What Are Usury Laws?
Usury laws are regulations governing the amount of interest that can be charged on a loan. Usury laws specifically target the practice of charging excessively high rates on loans by setting caps on the maximum amount of interest that can be levied. These laws are designed to protect consumers.
In the United States, individual states are responsible for setting their own usury laws. Though this type of financial activity could fall under the Constitution's commerce clause, Congress has not traditionally focused on usury. The government does consider the collection of usury through violent means a federal offense.
- Usury laws set a limit on how much interest can be charged on a variety of loans, such as credit cards, personal loans, or payday loans.
- Usury laws are mostly regulated and enforced by the states, rather than on a federal level.
- Because usury laws are determined by the states, the laws vary depending on where you live; as a result, interest rates may be drastically higher from one state to the next.
- Some banks charge the maximum rate that is allowed in the state in which they are incorporated, as opposed to the state where you live—a practice that was legalized following a recent Supreme Court ruling.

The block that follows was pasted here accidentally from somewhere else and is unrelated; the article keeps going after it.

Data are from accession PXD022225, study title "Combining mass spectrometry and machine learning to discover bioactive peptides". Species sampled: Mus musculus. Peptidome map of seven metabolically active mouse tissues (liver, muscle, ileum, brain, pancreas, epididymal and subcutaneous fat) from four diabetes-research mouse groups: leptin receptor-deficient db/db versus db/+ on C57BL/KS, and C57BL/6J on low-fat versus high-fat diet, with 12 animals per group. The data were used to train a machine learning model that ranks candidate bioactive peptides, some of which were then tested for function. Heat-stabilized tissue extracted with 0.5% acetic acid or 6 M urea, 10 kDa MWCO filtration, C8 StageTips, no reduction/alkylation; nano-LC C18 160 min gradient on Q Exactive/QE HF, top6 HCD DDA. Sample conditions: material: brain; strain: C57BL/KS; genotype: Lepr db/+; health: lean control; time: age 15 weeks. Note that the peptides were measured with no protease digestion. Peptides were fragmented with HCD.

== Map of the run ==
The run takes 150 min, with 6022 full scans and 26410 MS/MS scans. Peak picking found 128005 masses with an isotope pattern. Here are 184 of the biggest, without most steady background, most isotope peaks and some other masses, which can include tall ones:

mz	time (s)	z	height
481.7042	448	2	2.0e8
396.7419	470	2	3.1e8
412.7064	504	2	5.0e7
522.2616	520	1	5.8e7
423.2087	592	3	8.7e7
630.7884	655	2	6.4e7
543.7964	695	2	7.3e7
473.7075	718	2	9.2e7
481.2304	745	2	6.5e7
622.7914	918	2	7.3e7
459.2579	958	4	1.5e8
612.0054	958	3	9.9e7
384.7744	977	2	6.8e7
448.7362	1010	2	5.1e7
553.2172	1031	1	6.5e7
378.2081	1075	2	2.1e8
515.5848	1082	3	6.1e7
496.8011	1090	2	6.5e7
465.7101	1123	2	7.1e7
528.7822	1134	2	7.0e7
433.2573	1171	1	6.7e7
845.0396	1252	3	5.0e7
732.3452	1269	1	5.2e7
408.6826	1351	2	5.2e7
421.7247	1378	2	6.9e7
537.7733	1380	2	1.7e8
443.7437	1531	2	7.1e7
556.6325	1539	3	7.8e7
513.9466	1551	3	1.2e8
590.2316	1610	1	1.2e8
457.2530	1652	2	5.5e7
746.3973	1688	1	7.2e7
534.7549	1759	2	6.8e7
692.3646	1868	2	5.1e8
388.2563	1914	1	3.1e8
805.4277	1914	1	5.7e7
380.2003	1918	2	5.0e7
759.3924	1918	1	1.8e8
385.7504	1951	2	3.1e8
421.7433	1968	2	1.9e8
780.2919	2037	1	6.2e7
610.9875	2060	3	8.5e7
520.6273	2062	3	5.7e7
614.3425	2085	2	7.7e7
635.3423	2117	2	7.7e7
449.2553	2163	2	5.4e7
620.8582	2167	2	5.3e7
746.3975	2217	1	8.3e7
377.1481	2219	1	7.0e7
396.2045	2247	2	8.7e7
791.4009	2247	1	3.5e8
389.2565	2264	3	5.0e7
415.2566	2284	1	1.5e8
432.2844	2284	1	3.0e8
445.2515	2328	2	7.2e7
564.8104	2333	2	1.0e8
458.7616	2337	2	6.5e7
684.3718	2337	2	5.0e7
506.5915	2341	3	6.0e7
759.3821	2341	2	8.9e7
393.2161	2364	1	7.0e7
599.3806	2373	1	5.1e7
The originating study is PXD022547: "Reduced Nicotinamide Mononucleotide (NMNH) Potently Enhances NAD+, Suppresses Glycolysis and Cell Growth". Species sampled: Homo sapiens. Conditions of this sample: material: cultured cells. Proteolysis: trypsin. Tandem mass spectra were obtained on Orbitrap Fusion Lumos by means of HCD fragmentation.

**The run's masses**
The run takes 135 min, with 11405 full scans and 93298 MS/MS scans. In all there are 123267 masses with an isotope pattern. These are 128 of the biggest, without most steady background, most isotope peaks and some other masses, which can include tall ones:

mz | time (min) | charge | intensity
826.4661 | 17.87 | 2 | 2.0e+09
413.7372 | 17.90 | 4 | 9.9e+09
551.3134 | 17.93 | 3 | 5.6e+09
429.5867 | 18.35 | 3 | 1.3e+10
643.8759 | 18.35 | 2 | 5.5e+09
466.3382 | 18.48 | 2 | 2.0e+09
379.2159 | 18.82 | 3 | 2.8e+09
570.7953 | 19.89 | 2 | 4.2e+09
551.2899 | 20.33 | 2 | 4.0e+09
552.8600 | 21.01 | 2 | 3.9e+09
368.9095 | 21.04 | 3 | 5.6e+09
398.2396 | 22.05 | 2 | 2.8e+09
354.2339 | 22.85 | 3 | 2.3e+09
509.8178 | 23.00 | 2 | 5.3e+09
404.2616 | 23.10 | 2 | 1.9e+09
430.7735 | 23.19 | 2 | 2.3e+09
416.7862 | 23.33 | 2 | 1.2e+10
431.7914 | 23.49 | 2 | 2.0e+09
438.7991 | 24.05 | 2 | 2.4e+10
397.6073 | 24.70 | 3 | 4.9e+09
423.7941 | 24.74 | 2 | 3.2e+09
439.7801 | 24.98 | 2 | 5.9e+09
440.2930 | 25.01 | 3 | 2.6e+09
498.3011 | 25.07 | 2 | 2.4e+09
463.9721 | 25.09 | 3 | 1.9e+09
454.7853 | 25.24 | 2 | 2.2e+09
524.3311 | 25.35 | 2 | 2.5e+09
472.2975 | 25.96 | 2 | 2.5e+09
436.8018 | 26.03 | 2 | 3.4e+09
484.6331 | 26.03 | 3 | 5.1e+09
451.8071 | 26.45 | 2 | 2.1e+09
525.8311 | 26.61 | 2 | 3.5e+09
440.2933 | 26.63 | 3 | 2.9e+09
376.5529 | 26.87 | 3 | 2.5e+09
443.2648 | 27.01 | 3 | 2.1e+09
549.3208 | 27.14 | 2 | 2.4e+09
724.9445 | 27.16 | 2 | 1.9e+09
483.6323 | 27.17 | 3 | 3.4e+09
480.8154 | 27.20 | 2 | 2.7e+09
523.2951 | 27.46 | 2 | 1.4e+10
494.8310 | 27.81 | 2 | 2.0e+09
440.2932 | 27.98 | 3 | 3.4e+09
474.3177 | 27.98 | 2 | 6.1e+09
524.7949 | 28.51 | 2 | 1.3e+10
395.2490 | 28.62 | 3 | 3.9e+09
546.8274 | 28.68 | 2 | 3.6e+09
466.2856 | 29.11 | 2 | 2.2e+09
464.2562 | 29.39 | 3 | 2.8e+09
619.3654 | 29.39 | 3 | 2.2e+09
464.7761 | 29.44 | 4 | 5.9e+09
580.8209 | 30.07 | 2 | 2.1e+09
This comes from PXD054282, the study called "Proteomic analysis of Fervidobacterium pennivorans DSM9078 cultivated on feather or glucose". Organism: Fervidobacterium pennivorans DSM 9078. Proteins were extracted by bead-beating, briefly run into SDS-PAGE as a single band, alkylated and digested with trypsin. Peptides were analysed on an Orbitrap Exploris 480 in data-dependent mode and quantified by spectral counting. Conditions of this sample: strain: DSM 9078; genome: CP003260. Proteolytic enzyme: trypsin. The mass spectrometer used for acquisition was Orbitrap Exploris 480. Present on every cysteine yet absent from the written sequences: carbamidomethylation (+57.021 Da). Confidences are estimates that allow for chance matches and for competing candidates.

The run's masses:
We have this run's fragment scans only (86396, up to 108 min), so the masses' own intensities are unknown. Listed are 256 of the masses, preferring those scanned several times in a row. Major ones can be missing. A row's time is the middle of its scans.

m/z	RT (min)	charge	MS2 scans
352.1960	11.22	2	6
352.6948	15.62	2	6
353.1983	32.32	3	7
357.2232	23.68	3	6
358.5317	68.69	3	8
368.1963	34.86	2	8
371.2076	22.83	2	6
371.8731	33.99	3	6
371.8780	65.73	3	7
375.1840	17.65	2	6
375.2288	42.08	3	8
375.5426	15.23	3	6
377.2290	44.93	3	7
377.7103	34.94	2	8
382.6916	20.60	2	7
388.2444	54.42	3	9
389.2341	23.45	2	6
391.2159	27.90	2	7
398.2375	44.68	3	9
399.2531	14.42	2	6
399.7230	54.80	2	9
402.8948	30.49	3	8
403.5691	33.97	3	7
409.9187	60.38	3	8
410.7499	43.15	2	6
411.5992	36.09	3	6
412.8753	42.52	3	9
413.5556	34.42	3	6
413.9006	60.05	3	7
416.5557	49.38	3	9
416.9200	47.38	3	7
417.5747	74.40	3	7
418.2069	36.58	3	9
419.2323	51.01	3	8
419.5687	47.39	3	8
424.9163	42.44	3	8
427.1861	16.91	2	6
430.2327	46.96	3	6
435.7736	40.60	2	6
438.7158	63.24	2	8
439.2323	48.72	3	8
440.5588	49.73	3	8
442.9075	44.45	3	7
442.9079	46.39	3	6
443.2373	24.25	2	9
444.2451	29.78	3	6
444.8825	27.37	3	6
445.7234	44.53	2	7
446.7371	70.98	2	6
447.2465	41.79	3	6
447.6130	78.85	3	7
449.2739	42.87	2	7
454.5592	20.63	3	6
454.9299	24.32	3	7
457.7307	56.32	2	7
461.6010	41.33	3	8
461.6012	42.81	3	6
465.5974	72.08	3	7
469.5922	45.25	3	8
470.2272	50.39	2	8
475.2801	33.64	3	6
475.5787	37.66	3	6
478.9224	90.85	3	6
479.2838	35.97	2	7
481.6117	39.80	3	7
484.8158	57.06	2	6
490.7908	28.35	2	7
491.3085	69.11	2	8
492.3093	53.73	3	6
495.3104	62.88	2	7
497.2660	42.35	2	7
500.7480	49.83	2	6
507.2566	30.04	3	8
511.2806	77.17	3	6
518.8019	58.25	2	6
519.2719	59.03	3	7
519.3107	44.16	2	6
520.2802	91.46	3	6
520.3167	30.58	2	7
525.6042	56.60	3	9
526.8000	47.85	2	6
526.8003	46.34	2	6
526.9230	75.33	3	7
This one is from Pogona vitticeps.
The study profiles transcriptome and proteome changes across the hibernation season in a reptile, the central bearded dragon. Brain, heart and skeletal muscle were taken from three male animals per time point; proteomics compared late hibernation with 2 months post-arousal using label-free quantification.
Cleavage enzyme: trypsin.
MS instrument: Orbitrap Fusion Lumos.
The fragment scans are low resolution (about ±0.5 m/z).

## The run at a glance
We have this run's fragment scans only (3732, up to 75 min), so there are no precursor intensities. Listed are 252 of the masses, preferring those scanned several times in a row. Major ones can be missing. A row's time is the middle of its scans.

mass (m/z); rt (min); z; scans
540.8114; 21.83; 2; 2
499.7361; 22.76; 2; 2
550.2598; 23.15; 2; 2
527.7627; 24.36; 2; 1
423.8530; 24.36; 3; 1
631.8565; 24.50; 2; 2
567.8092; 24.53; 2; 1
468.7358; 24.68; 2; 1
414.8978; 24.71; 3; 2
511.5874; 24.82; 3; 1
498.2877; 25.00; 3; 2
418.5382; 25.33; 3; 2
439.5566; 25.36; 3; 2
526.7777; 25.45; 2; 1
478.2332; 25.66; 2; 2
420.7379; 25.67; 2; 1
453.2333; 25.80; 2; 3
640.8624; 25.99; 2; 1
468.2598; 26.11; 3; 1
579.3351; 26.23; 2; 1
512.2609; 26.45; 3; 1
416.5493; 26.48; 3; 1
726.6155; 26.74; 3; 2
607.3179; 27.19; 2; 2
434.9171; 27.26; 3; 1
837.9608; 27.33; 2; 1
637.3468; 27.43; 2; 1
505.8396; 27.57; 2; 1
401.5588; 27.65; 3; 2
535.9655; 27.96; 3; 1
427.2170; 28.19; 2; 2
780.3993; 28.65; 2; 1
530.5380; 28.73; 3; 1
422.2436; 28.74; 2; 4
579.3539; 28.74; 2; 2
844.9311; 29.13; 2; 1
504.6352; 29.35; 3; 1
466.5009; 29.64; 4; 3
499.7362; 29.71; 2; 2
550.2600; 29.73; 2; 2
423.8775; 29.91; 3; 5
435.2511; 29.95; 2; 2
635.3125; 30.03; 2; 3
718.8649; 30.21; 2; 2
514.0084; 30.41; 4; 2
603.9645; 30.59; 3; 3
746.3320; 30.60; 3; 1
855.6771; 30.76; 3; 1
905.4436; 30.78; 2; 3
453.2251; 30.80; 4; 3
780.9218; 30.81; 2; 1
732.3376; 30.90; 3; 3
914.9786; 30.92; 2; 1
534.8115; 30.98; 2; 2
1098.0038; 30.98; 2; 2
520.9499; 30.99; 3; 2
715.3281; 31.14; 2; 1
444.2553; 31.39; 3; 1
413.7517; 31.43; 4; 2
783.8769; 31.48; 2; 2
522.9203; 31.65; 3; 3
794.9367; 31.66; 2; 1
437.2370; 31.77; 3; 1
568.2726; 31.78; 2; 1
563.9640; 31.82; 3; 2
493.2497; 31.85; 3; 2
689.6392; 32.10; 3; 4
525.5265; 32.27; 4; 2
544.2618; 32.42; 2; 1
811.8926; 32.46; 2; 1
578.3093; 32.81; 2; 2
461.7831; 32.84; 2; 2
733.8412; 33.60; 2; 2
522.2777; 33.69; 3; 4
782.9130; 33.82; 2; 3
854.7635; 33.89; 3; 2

How Usury Laws Are Circumvented
Credit card companies typically have the benefit of being able to charge interest rates that are allowed by the state where the company was incorporated rather than follow the usury laws that apply in the states where borrowers live. Nationally chartered banks similarly can apply the highest interest allowed by the state where the institution was incorporated. By incorporating in states such as Delaware or South Dakota, such lenders have historically benefited from greater leeway allowed by those states’ relaxed usury laws.
Delaware, in particular, is frequently chosen as the state of incorporation for many financial institutions because of the freedom allowed regarding the charging of interest rates. About half of the domestic credit business in the U.S. market is conducted by companies that incorporated in Delaware, though they may maintain their operational headquarters in other states.
There is some debate on the effectiveness of usury laws after decisions by the U.S. Supreme Court and legislation gave financial institutions the capacity to circumvent the limits. The high court’s decisions in the case of Marquette National Bank v. First of Omaha Corp. allowed credit companies to charge customers who were out of state at the same interest rates the companies could charge in the states where they were incorporated.
Delaware’s introduction of the Financial Center Development Act, which largely eliminated limits in the state on fees and interest that can be charged on consumer lending, further amplified the desire among financial institutions to move there. Banks simply had to establish subsidiaries or meet other terms for incorporation in the state to benefit from the law and thereby circumvent usury laws in other states. In response to this activity, some other states changed their usury laws to grant locally-based financial institutions the ability to charge interest rates on a par with out-of-state lenders.